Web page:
“My film is about life in Russia, the madness peculiar to Russians”, says Kirill Serebrennikov, under house arrest in Moscow.

Kirill Serebrennikov could not be in Cannes to present his film Petrov’s Fever, which competes for the Palme d’Or. It is by videoconference that we therefore spoke with the Russian filmmaker, under house arrest in Moscow since 2017. He talks to us about the conception of his film and the meaning he wanted to convey, with his vision of Russia in the center. . He also returns to his work, despite the pressure he is under from the authorities.

Franceinfo Culture: I saw your film as a dystopian science-fiction vision of Russia, where the character of Petrov would be your alter-ego, am I right?

Kirill Serebrennikov: Yes quite. But it’s your job to interpret mine, and I find all interpretations given to me correct. What I wanted to do in the film was play with time. Everything is artificial, it’s from the studio, and recreating the past, technically, is like visualizing the future, it’s a total creation. The relationship to time in Russia is very particular, it does not matter whether it is the past or the future. This is one of the words of the film. If the past of the 1960s seems more sympathetic, it is out of nostalgia, but childhood memories are also carriers of trauma, due to the fragility of childish psychology. And the back and forth past-present in the film gives the point of view of the child. The confusion between the two, and between reality and fantasy, are voluntary and meaningful.

But what we see from the past and the present are practically the same things in terms of the pressure of power on the citizens, as if nothing had changed.

Russians like to repeat Nietzche’s quote “what doesn’t kill me makes me stronger”, hence their sort of resignation which would be like a force of resistance which goes beyond the simple fact of suffering.

One of the film crew "Petrov's Fever" wears a badge with the image of & nbsp; Kirill Serebrennikov on the steps of the Palais des Festivals, at the 74th Cannes Film Festival, July 12, 2021. (JOHN MACDOUGALL / AFP)

The film deals with the background of an influenza epidemic that echoes the current pandemic, did you write and direct before or during the Covid-19 crisis?

We started the film before the pandemic. When she declared herself, we had already started the treatment, and I was wondering how future viewers would see this film, after going through the isolation and confinement that we find in Petrov’s Fever. In addition, no character in the film wears a mask, although it has become widespread today. The connection between the film’s flu epidemic and the current pandemic is completely unrealistic.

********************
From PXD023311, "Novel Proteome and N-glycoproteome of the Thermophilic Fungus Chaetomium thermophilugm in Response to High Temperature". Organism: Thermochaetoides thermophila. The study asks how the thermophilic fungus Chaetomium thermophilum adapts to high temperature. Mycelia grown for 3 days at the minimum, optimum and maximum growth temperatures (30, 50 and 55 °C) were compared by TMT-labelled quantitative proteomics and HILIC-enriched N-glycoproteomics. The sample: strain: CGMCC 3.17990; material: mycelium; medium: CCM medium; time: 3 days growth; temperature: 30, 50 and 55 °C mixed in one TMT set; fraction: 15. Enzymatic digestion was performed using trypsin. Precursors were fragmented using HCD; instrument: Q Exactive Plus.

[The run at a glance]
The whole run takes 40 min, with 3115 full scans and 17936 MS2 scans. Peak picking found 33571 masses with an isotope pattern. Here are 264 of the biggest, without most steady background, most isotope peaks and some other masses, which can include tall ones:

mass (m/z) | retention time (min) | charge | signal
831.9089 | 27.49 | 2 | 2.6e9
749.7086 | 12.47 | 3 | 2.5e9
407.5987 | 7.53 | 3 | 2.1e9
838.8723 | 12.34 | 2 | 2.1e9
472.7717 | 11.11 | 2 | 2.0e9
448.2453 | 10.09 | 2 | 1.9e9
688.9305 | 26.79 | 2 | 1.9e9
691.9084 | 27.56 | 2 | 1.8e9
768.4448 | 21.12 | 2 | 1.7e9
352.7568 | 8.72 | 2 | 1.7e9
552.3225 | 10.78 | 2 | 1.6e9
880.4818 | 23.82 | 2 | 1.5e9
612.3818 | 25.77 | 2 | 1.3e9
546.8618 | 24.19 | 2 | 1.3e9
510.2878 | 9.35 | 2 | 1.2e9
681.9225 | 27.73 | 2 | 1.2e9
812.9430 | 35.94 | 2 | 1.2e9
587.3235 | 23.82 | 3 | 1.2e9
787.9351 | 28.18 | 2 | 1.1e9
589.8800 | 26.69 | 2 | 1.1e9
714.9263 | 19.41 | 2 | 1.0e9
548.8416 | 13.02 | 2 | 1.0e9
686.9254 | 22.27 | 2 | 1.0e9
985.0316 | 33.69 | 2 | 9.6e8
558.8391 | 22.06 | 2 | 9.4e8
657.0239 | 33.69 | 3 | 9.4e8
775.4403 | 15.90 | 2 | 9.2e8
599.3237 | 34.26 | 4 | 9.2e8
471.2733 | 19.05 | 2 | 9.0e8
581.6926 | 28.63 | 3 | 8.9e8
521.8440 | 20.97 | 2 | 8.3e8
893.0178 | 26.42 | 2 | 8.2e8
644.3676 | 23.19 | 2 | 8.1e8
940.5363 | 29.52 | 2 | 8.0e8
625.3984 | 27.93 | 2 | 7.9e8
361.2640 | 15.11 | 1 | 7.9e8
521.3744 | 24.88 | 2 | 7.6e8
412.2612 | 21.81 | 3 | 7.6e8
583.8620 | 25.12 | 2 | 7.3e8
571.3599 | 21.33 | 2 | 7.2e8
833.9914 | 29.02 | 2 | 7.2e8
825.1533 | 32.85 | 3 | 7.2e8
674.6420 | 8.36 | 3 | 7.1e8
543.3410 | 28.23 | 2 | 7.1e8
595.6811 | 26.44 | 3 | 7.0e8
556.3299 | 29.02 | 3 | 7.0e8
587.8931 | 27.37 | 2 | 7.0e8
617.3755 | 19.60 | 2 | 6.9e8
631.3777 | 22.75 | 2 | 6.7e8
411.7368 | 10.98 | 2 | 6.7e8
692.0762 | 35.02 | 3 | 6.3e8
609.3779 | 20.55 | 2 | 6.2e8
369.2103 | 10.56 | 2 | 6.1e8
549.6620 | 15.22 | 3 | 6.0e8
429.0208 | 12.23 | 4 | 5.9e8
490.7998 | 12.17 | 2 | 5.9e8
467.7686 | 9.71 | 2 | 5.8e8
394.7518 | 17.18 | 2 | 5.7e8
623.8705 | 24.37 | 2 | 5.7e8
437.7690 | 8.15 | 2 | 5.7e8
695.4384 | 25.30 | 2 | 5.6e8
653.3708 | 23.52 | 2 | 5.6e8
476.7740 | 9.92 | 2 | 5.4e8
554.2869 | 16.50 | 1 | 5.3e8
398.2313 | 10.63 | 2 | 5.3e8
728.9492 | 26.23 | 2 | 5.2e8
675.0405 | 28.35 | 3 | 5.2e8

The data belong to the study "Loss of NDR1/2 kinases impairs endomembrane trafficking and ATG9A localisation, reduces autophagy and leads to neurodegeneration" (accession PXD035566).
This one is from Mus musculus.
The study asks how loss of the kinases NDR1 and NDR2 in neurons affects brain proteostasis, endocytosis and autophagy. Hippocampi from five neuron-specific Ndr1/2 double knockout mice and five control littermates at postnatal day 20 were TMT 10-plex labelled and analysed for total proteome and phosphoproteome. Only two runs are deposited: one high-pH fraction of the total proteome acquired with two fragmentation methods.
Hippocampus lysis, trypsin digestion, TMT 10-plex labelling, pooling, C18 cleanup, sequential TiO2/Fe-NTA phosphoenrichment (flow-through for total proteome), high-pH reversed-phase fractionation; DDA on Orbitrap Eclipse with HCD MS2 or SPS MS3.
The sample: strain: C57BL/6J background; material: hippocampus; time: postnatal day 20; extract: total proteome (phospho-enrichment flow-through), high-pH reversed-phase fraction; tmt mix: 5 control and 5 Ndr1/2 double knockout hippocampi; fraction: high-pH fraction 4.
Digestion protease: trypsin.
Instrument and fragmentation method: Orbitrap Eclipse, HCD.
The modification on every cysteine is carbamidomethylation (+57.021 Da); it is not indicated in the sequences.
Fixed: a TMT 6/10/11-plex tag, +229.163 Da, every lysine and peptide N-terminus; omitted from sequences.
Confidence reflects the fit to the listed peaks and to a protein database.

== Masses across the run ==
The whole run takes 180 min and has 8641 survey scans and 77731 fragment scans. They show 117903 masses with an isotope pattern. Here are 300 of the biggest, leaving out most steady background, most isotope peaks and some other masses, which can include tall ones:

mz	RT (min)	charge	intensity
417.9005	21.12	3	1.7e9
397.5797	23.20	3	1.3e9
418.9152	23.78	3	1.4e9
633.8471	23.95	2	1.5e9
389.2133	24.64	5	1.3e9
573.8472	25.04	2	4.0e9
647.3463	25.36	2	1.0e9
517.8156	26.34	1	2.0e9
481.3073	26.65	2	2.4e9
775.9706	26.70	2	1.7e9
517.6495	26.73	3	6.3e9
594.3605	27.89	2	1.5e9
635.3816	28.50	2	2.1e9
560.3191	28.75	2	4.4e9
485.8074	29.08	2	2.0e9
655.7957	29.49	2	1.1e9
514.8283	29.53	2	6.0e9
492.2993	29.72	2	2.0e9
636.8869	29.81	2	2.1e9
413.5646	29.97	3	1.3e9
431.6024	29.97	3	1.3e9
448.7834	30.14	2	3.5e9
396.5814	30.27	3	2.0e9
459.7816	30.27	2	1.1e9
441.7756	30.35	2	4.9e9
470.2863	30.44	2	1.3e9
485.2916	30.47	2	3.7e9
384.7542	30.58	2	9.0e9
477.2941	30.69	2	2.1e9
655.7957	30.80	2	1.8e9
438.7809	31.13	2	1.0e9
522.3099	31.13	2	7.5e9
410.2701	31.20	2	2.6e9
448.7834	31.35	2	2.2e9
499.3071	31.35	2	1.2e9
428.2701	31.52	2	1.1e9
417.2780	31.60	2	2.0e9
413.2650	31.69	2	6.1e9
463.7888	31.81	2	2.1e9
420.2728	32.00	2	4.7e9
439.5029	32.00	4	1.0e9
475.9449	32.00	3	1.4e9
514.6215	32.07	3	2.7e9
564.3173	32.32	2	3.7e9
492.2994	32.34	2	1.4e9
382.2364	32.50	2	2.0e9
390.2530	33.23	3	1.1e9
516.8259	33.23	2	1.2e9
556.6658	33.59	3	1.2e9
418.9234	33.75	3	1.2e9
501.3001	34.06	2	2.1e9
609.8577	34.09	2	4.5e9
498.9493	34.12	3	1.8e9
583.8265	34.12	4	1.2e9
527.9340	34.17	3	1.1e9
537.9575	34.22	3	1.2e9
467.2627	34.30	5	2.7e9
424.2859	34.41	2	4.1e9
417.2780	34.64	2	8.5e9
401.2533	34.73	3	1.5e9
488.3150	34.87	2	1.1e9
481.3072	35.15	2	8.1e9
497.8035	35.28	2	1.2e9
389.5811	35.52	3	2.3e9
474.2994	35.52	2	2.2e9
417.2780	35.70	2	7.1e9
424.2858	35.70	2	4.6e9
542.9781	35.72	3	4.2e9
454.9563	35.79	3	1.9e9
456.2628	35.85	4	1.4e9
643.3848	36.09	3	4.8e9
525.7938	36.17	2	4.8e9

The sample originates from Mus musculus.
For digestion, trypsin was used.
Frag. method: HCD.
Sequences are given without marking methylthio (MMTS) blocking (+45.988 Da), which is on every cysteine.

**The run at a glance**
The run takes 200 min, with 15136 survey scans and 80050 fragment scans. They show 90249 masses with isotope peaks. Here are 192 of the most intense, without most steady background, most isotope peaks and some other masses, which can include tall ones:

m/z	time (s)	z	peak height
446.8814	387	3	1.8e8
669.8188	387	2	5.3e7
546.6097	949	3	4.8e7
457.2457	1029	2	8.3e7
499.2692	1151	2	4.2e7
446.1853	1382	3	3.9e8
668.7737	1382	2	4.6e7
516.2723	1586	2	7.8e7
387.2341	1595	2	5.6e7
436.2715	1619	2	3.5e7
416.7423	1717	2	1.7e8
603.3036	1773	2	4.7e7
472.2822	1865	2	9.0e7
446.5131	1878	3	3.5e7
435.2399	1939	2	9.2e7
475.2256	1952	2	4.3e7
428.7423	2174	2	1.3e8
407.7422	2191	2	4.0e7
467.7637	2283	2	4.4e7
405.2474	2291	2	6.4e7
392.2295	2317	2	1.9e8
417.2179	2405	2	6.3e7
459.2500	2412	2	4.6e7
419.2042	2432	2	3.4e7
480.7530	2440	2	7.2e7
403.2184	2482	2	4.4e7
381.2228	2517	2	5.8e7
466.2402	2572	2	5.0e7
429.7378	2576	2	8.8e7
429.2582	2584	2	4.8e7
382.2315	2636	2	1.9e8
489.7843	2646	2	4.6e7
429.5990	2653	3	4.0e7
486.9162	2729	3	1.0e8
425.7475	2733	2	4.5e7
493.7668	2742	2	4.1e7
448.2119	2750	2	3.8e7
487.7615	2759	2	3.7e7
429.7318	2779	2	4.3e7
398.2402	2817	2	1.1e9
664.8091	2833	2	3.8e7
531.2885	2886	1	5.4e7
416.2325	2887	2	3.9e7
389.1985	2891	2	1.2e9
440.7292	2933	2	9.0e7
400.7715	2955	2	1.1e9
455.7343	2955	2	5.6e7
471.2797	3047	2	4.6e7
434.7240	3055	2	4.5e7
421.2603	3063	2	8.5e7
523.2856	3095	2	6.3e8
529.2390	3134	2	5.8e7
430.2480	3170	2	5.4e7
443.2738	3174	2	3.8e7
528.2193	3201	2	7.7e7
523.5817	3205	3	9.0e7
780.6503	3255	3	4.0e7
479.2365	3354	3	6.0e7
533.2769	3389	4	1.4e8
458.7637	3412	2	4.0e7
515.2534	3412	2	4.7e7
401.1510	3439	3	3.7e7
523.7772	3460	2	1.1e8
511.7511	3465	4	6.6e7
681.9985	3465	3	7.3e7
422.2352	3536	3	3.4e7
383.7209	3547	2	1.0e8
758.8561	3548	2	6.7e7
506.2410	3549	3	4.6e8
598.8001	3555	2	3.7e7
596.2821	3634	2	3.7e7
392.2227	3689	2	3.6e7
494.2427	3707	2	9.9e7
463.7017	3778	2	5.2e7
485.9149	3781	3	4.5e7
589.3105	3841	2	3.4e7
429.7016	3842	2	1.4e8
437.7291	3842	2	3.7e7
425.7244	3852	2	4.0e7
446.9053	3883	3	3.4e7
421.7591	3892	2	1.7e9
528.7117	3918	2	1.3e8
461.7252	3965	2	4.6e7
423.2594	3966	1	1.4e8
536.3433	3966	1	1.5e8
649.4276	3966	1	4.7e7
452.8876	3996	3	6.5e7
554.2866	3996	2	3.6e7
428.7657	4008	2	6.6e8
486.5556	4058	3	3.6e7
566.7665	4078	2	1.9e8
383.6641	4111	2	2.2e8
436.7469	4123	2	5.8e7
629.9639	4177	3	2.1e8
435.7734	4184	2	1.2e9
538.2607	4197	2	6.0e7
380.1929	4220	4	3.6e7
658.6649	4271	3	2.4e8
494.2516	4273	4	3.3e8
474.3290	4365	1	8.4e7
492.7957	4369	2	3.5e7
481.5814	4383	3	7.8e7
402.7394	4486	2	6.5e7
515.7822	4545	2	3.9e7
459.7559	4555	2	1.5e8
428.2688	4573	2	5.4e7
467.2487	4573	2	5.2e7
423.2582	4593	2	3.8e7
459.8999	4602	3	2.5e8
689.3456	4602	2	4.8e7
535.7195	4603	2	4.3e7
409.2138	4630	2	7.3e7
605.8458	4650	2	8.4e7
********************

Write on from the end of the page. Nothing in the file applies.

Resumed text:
Does the pressure Petrov feels in the film match the pressure you experience as a result of your house arrest?

I actually drew a lot of inspiration from literature, and hung on to Salnikov’s novel (The Petrovs, the flu, etc …, Éditions des Syrtes, editor’s note) because I found a lot of metaphors, poetry and strangeness there. If there is any correspondence between the film and my situation as a citizen, that was not my objective. I conformed to Salnikov, whom I prefer to Kafka from the point of view of the demolition of man by the administration. The producer of the film asked me to write the adaptation but it should not be me the director of the film. However, while writing the script, I was completely drawn into the universe of the book and could not leave it in other hands. And since the production didn’t have anyone to direct it, I decided to direct it. It was the most interesting achievement I have ever had, and a huge challenge. Because it was necessary to create a total universe. It’s the best experience that you can offer an artist, creating everything from A to Z. There was great enthusiasm from all involved during the preproduction and filming.

Semyon Serzin in "Petrov's Fever" by Kirill Serebrennikov (2021) (SERGEY PONOMAREV / HIPE FILMS)

But it amazes me a lot that people like you, coming from outside, from another country than mine, feel that there is a correspondence between the film and my personal life. Because the film is about life in Russia, the madness specific to Russians, their sense of the absurd. This is undoubtedly the result of similarities, common points that are found all over the world. But what Petrov saw in the film did not correspond to what I saw. I wanted with this film to escape my own reality. I totally immersed myself in my imagination, in my personal madness, I wanted to put aside all my problems.

How do you manage to continue to create, to direct for the theater, for the opera or to shoot a film under the pressure you are under?

All work allows you to survive. It’s like breathing to live. It is the same for all my colleagues around the world. But in my situation, I received a lot of support from everywhere, a lot of love, a lot of letters, from Thierry Frémaux, or Olivier Py for my performance in Avignon, from German artists, from all over Europe. And I want to give them back that love they gave me. This is what helps me the most.

The film crew "Petrov's Fever" by Kirill Serebrennikov on the steps of the Palais des Festivals, at the 74th Festival de Cannes, July 12, 2021. (JOHN MACDOUGALL / AFP)

Do you have projects or are you currently working on a creation?

I was very taken by the preparation of Cannes. I was very happy that the film crew came up the steps to present the film. And we did the equivalent in Moscow, at the same time, with a red carpet, it was important and a beautiful evening, synchronized with what was happening in Cannes.

Is there a rumor that you will only be released from your assignment in 2023?

Let’s wait and see. Everything has an end. We have to wait, let’s be patient.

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